May 20 2015 12:02 PM

Galleta Meadows is the home to Jurassic art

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A Galleta Meadows dino

Many fans of outdoor art have never heard about Galleta Meadows. You don't even have to be all that into the art to be stunned by this collection of sculptures that's scattered around Borrego Springs. These gigantic installations of prehistoric dinosaurs--about 150 of them--are all over the place, lurking silently across a span of 3,000 acres in the desert.

Each piece is the combined product of sculptor Ricardo Breceda's artistic genius and Dennis Avery's generosity toward his beloved San Diego.

Avery was heir to the Avery-Dennison label-making fortune, but he blazed a distinct path of his own in San Diego. He was a Cal Western Law School graduate who for a time worked in the San Diego City Attorney's office, and later served as an associate dean for the law school. But much of his attention was devoted to Borrego Springs. He purchased the land with the intention of preventing it from ever being developed.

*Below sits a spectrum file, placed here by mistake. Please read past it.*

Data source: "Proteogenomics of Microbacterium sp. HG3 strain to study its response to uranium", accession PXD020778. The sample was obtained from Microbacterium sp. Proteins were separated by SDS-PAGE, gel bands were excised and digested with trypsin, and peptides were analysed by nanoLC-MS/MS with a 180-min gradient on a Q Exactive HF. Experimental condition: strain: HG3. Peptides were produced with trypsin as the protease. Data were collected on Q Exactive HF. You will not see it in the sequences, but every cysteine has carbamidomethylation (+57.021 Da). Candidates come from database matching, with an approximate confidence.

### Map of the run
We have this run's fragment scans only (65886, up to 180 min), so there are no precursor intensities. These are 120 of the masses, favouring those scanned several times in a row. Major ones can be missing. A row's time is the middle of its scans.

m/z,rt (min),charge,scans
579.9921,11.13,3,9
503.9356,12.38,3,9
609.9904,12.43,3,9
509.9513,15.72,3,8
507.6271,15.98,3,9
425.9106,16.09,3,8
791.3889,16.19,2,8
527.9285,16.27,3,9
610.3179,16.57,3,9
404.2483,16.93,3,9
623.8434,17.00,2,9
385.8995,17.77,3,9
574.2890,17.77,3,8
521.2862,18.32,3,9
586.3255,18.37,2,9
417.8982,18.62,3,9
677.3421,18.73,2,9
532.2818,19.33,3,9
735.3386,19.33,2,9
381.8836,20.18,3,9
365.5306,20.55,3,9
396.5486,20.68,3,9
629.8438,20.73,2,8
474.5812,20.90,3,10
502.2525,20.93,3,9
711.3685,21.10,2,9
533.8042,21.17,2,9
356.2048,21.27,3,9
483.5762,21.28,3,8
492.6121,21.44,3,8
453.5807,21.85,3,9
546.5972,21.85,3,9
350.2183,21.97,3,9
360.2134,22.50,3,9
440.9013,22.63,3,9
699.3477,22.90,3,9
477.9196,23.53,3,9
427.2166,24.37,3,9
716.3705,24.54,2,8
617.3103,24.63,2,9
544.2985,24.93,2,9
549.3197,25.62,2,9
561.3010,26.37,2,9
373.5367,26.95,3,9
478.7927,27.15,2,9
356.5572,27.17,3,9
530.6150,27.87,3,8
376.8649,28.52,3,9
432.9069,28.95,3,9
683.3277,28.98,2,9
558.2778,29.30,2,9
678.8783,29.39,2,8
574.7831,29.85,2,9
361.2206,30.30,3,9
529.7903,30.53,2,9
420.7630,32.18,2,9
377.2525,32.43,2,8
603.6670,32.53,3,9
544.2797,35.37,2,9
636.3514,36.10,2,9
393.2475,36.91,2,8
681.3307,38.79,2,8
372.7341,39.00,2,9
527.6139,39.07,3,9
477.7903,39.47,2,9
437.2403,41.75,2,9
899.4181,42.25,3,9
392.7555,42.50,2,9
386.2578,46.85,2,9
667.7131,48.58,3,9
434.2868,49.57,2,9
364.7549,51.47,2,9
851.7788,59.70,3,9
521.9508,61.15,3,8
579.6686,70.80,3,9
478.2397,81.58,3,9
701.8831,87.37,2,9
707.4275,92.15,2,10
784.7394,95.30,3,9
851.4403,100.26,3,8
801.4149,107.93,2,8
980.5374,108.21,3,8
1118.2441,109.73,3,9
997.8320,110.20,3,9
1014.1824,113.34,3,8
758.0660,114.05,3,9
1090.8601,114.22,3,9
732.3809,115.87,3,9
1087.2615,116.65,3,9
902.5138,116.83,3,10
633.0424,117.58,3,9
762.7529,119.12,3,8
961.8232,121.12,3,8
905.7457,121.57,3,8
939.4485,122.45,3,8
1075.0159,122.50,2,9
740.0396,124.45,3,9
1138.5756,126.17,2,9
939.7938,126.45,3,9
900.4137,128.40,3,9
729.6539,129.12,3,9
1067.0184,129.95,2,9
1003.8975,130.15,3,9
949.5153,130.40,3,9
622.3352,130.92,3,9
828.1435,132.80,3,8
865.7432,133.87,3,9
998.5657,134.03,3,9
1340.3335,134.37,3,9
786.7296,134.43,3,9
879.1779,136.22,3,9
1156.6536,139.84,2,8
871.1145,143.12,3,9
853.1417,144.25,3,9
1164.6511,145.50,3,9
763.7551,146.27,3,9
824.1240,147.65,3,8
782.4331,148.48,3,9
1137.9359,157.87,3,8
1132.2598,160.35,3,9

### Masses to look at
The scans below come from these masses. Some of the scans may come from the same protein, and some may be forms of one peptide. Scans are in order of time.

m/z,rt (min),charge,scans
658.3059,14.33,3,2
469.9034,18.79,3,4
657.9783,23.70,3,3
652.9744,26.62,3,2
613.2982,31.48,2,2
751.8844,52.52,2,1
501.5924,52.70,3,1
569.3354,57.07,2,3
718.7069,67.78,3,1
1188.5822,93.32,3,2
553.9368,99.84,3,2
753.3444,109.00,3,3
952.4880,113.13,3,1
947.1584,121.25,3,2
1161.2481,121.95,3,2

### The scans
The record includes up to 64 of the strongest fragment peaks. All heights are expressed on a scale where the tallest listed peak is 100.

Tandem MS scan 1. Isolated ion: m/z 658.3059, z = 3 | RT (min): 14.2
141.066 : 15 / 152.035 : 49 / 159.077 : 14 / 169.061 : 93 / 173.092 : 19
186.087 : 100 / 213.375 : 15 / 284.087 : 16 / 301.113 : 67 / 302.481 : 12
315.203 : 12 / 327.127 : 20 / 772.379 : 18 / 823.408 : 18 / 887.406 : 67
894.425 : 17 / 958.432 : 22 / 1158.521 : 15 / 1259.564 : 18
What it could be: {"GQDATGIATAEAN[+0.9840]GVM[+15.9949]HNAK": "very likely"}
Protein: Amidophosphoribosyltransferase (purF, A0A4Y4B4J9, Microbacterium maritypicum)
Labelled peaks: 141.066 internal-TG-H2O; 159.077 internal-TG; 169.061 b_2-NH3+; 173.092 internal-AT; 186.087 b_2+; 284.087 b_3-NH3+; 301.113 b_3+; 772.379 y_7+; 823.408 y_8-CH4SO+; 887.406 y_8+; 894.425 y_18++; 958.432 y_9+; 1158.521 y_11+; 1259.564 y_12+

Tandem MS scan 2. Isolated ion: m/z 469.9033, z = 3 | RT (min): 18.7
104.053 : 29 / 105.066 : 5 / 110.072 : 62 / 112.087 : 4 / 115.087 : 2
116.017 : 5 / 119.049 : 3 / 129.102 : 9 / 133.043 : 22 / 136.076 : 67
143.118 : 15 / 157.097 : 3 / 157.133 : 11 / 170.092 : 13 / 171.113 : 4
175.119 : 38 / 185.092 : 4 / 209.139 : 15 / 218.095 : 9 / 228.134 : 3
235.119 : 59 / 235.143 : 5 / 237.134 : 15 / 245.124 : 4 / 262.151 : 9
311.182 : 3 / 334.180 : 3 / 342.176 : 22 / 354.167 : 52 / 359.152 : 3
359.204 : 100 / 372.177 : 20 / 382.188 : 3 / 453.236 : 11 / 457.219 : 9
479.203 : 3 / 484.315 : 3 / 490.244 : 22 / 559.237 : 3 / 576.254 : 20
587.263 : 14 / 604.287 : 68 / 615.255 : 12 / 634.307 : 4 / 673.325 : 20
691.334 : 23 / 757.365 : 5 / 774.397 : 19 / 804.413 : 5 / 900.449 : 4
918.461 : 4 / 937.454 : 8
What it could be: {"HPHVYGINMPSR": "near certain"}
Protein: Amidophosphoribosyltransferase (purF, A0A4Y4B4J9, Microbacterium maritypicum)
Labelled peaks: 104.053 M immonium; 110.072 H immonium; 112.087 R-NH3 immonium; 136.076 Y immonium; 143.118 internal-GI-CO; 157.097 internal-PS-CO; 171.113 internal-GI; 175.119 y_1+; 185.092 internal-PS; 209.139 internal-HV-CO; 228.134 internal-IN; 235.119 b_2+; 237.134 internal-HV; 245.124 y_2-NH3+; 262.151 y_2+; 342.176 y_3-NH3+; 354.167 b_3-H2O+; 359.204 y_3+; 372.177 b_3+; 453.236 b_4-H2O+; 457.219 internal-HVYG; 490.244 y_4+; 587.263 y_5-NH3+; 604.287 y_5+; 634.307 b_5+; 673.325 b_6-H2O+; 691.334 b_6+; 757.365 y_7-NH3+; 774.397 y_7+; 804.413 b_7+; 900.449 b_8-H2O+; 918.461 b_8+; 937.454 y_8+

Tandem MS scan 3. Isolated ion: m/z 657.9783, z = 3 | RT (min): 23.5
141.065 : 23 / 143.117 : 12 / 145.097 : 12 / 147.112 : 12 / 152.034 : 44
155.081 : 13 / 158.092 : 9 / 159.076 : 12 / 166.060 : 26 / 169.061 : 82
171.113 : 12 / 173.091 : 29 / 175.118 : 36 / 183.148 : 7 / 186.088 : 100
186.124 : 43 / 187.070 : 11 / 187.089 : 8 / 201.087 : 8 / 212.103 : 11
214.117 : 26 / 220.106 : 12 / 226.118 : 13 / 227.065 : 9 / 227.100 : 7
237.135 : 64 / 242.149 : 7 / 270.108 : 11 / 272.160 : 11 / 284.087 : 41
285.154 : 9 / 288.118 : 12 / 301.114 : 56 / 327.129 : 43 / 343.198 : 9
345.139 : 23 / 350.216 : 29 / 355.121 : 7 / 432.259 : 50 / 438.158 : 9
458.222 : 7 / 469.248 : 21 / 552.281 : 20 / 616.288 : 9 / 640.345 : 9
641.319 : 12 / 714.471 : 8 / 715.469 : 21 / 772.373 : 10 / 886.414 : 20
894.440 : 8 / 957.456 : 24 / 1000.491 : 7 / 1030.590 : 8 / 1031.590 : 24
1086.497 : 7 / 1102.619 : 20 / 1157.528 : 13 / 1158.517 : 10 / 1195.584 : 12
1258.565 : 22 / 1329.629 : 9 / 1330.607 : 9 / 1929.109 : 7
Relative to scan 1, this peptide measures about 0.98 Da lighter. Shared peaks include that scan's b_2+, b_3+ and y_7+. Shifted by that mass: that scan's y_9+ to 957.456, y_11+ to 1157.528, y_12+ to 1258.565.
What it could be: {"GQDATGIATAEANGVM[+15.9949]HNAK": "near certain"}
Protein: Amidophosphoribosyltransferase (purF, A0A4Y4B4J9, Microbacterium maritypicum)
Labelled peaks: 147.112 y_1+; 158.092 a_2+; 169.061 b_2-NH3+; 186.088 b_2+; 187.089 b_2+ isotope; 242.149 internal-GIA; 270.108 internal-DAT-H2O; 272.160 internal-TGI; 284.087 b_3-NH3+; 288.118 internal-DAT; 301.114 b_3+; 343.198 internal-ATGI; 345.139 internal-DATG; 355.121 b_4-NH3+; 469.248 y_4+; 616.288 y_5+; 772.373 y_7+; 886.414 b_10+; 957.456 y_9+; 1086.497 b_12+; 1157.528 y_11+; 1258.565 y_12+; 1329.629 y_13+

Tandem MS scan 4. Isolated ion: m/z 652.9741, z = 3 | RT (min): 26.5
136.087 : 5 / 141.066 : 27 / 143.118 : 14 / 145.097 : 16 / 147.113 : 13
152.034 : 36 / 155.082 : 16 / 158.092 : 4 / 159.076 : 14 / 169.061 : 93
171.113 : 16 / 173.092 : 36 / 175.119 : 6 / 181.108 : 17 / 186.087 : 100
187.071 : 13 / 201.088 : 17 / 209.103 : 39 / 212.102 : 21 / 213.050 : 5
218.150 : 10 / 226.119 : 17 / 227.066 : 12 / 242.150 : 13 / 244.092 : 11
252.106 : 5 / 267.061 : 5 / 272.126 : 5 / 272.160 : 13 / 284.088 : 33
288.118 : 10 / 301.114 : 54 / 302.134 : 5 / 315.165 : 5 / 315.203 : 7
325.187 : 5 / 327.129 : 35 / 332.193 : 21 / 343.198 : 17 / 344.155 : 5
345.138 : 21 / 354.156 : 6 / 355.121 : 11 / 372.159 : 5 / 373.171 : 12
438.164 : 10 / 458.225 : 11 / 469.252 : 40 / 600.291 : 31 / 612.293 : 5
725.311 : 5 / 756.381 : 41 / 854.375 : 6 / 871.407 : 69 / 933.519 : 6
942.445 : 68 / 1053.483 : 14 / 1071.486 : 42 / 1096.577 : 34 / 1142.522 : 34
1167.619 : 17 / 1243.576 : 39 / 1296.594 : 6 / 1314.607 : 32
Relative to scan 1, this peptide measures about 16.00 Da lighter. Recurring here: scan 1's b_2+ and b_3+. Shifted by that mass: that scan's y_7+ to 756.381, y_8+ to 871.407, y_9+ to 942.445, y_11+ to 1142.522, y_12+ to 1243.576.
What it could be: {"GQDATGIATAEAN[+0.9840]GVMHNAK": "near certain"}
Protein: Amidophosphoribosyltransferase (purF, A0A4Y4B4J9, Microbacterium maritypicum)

At some point, while traveling back and forth visiting his children at college in Riverside, Avery happened on the Perris studio of Breceda, a Mexican-born and self-taught sculptor. The studio was called Perris Jurassic Park, and the men quickly discovered a mutual love of dinosaurs. Breceda drew inspiration from watching the movie Jurassic Park with his young daughter. When she asked for a T-Rex for Christmas, Breceda endeavored to please her, and a major era in his artistry began.

In 2008, Avery commissioned Breceda to create iron sculptures of a variety of prehistoric beasts for Galleta Meadows, an appropriate site, since Borrego is home to one of the richest troves of fossils in North America.

When Avery died in 2012, there were approximately 150 pieces in the collection. There's no funding to create more. However, he did leave behind an endowment to pay Breceda for repairing weather-related damage to his pieces.

A tip to photographers: The real magic happens here at night, with a backdrop of a million stars. 

To see more off-the-beaten-path places in San Diego, go to hiddensandiego.net.

Galleta Meadows 786 Palm Canyon Dr. Borrego Springs, CA 92004 

galletameadows.com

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